The deal to create the world’s fifth-biggest shipping company, valued at about 7 billion to 8 billion euros ($7.8-$8.9 billion), had been scheduled to complete at the end of last year.
It would give Hapag Lloyd access to bigger ships on the major Asia to Europe trade route. The Hamburg, Germany-based company reported deepening losses in the first quarter as fuel costs grew and freight rates fell.
But Hapag Lloyd and Gulf-based banks involved in the talks demanded that UASC shareholders stump up more funds to help the combined company through an unprecedented downturn in the container shipping industry, according to people familiar with the talks.
Sources also told Reuters in March that some of the syndicate banks and Hapag Lloyd also wanted a commitment that UASC’s top shareholder Qatar would remain committed to the deal in the long term and not lower its stake in the combined group.
Those obstacles have now been overcome, finance sources said on Thursday. One said the Qatar Investment Authority (QIA) had offered the necessary assurances over its stake. Both added that syndicate banks had begun to receive the shareholder funds, clearing the way for formal completion.
“The deal is finally moving to a close,” said one of the sources who declined to be identified, citing the sensitivity of the negotiations.
A spokesman for Hapag Lloyd confirmed that the transaction was expected to close by the end of May as the parties worked through final financial details of the combination, without commenting further.
The two finance sources and a shipping industry source said a joint management team for the merged group was not yet in place, but one of the sources said that was not seen as a “deal breaker”.
It was unclear whether job cuts or a move to limit duplication on shipping routes were being planned.
Shipping lines are still struggling with too much capacity after a decade-long shake-out that began after the global financial crisis that slashed profits and proved fatal for South Korea’s Hanjin.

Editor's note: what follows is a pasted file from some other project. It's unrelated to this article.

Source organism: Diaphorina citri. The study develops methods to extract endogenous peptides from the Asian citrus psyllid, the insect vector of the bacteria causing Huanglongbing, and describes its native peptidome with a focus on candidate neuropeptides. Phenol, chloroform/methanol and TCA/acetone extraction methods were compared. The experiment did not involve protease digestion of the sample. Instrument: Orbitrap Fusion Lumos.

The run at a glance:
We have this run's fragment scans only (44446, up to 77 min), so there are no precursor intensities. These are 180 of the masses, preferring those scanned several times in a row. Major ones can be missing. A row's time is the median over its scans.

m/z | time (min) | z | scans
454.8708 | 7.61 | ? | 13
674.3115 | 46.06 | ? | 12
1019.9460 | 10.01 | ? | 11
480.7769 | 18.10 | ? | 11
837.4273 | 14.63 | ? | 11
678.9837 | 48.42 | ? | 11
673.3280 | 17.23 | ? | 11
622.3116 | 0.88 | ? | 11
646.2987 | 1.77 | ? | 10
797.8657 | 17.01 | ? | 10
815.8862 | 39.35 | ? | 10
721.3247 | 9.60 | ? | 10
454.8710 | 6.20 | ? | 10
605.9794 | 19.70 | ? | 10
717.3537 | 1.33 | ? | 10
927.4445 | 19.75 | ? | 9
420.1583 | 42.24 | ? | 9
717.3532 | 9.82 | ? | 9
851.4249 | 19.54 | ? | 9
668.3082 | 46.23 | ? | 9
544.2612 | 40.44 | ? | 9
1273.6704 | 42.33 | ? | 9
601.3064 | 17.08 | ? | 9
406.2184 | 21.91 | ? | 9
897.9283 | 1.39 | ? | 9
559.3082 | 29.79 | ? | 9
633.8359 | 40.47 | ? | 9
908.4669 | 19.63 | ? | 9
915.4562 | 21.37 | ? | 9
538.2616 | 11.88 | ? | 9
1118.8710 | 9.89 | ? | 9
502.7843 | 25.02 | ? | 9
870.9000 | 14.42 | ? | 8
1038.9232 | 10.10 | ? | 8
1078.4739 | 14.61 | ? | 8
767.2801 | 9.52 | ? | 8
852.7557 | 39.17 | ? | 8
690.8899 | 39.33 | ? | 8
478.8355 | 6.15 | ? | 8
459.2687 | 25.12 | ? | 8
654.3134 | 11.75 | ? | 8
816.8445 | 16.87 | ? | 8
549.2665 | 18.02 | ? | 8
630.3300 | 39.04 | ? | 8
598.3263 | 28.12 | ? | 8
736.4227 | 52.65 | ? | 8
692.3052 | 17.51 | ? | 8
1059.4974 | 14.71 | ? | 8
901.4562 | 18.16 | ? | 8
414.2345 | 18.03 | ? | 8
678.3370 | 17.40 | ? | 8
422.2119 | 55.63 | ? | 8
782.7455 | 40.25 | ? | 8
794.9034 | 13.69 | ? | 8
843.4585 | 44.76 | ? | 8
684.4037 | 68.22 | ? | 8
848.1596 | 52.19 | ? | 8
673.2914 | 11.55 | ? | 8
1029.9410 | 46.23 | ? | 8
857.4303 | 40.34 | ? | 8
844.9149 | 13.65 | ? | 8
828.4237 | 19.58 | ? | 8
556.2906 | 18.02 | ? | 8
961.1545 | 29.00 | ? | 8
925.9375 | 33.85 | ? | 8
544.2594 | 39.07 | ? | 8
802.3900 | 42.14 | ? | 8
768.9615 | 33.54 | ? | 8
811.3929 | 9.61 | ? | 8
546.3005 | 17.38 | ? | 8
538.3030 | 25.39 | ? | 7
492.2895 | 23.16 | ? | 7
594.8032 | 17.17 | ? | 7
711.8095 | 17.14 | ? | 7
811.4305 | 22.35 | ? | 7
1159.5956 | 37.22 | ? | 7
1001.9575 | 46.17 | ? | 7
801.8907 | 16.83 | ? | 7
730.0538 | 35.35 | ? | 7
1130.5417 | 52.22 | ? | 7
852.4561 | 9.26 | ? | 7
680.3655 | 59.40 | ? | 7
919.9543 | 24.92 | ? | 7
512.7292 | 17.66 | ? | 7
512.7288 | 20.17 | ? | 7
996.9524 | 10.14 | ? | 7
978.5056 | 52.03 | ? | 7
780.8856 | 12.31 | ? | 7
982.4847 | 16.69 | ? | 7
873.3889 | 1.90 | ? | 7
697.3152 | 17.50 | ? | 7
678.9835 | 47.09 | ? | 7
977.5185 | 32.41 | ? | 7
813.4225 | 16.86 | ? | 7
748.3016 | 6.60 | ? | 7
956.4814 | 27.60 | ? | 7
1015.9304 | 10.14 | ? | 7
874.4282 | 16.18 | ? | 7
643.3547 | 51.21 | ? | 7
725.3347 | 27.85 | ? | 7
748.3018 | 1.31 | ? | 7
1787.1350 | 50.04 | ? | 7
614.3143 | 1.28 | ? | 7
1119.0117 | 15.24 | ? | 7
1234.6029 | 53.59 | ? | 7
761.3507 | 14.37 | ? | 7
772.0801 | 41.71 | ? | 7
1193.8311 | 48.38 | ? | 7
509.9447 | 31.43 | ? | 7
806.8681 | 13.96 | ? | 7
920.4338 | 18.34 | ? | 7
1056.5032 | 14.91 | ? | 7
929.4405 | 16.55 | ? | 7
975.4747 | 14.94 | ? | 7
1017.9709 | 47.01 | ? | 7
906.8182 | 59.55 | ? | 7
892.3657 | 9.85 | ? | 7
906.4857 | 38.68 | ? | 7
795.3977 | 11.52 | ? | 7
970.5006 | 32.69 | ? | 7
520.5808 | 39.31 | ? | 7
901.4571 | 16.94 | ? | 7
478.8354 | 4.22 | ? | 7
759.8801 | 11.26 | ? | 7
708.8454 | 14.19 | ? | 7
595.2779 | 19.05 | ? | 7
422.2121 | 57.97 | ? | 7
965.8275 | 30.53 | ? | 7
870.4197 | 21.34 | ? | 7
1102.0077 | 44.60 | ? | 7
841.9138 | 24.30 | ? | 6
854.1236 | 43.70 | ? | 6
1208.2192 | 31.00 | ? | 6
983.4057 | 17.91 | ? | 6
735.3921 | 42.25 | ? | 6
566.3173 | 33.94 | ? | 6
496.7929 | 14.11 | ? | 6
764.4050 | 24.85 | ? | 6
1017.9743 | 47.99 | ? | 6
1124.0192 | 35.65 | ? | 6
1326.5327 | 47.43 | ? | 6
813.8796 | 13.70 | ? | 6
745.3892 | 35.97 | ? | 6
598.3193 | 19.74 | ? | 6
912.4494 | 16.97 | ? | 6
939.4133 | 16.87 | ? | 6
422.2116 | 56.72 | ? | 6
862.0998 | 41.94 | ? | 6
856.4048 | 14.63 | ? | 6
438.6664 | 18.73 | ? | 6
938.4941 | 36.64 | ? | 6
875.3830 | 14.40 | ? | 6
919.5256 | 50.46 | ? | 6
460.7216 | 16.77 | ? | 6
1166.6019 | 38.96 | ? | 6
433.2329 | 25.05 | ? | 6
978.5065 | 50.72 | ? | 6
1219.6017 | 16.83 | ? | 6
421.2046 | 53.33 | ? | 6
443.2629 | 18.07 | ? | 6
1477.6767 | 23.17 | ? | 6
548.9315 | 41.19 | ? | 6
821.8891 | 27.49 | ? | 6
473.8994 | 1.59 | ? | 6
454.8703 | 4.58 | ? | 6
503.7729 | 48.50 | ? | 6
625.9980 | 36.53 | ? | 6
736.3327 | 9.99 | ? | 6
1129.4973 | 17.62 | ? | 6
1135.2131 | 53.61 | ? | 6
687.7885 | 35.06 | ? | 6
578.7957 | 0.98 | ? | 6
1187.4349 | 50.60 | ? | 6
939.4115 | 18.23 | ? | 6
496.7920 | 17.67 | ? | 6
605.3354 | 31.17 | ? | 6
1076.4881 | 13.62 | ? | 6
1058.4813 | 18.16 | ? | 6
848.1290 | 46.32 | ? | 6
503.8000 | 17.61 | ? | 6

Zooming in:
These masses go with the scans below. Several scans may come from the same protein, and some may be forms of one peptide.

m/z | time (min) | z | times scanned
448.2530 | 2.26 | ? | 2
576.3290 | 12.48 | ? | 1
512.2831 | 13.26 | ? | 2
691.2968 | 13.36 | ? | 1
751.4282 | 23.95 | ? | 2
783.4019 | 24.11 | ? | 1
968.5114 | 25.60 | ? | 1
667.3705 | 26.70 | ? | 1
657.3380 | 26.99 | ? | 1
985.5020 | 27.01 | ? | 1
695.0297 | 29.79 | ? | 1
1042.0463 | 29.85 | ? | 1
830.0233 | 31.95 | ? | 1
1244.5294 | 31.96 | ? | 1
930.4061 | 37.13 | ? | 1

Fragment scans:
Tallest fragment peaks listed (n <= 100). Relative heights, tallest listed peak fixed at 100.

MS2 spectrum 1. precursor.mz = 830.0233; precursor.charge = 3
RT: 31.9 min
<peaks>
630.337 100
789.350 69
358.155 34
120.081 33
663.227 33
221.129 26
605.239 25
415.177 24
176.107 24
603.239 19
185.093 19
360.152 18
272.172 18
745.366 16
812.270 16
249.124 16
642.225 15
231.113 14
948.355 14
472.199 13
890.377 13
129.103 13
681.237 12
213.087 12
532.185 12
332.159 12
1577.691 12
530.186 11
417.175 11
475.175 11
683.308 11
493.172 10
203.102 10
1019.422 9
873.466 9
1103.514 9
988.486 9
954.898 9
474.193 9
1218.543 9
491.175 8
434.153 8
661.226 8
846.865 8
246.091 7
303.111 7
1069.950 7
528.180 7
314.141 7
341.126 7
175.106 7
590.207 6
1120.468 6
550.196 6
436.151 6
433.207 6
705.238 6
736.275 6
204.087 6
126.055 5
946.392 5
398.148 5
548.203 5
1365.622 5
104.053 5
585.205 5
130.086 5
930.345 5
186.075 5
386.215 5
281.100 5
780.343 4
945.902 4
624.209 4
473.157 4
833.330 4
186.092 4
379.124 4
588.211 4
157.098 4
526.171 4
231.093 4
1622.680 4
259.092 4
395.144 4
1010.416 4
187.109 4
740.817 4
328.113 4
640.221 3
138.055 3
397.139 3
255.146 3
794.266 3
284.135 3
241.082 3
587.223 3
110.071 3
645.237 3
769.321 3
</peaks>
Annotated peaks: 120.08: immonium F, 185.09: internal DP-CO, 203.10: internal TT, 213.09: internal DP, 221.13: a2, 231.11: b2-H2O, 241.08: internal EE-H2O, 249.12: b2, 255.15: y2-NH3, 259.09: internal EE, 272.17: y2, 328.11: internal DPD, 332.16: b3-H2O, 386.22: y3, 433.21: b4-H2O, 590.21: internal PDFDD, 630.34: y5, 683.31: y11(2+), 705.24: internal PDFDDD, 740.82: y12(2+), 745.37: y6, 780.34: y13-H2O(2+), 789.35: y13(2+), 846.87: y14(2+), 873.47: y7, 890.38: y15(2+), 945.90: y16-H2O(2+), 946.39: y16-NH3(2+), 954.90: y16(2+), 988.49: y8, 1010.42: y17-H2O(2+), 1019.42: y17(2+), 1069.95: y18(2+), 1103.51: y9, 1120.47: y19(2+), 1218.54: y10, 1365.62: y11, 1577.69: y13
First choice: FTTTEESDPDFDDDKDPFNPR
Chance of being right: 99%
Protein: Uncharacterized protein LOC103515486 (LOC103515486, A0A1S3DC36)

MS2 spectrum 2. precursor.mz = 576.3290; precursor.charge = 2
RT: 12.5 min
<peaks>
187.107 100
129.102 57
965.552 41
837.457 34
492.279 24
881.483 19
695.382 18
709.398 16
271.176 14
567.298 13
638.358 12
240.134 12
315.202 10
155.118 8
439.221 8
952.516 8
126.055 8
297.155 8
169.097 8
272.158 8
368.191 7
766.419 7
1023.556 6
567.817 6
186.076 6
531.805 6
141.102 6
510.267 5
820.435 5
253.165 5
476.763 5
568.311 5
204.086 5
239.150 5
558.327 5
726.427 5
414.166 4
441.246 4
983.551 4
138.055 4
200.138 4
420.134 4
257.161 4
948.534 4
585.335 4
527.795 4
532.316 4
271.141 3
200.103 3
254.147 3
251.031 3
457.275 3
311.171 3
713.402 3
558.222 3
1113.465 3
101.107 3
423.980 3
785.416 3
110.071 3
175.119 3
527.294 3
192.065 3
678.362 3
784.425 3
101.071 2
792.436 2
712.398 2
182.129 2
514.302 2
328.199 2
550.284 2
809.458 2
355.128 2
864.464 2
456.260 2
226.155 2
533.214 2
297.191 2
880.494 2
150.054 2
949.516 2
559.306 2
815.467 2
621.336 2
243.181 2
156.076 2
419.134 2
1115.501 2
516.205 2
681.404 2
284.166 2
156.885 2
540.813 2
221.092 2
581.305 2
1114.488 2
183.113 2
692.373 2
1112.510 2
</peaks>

Hapag Lloyd Chief Executive Rolf Habben Jansen has said he underestimated the complexity of the deal. Qatar owns 51 percent of UASC, Saudi Arabia has 35 percent and the rest is owned by the United Arab Emirates, Bahrain, Kuwait and Iraq.
Qatar will hold 14 percent in the merged group via QIA’s subsidiary Qatar Holding LLC, while Saudi Arabia will have a 10 percent stake, UASC has said. The structure of the deal, presented by both sides as a merger, has not been disclosed.
QIA, one of the world’s largest sovereign wealth funds, declined to comment, while UASC did not immediately respond to a request for comment.
The fate of UASC’s United Arab Chemical Carriers (UACC), a small subsidiary of UASC which needs to be sold in terms of the merger, has been an added complication. No buyers have yet emerged for UACC, which is valued at up to $200 million.
The two finance sources said QIA and Hapag Lloyd may have to step in to acquire all the shares in UACC if no buyer can be found.
In 2013, a planned merger between Hapag-Lloyd and Hamburg Sud was called off as terms could not be agreed. The world’s top container group Maersk Line is acquiring Hamburg Sud in a 3.7 billion euro deal.
Hapag Lloyd shareholder, travel company TUI Group, said on Wednesday it would look at a possible sale of its Hapag stake once the merger is completed.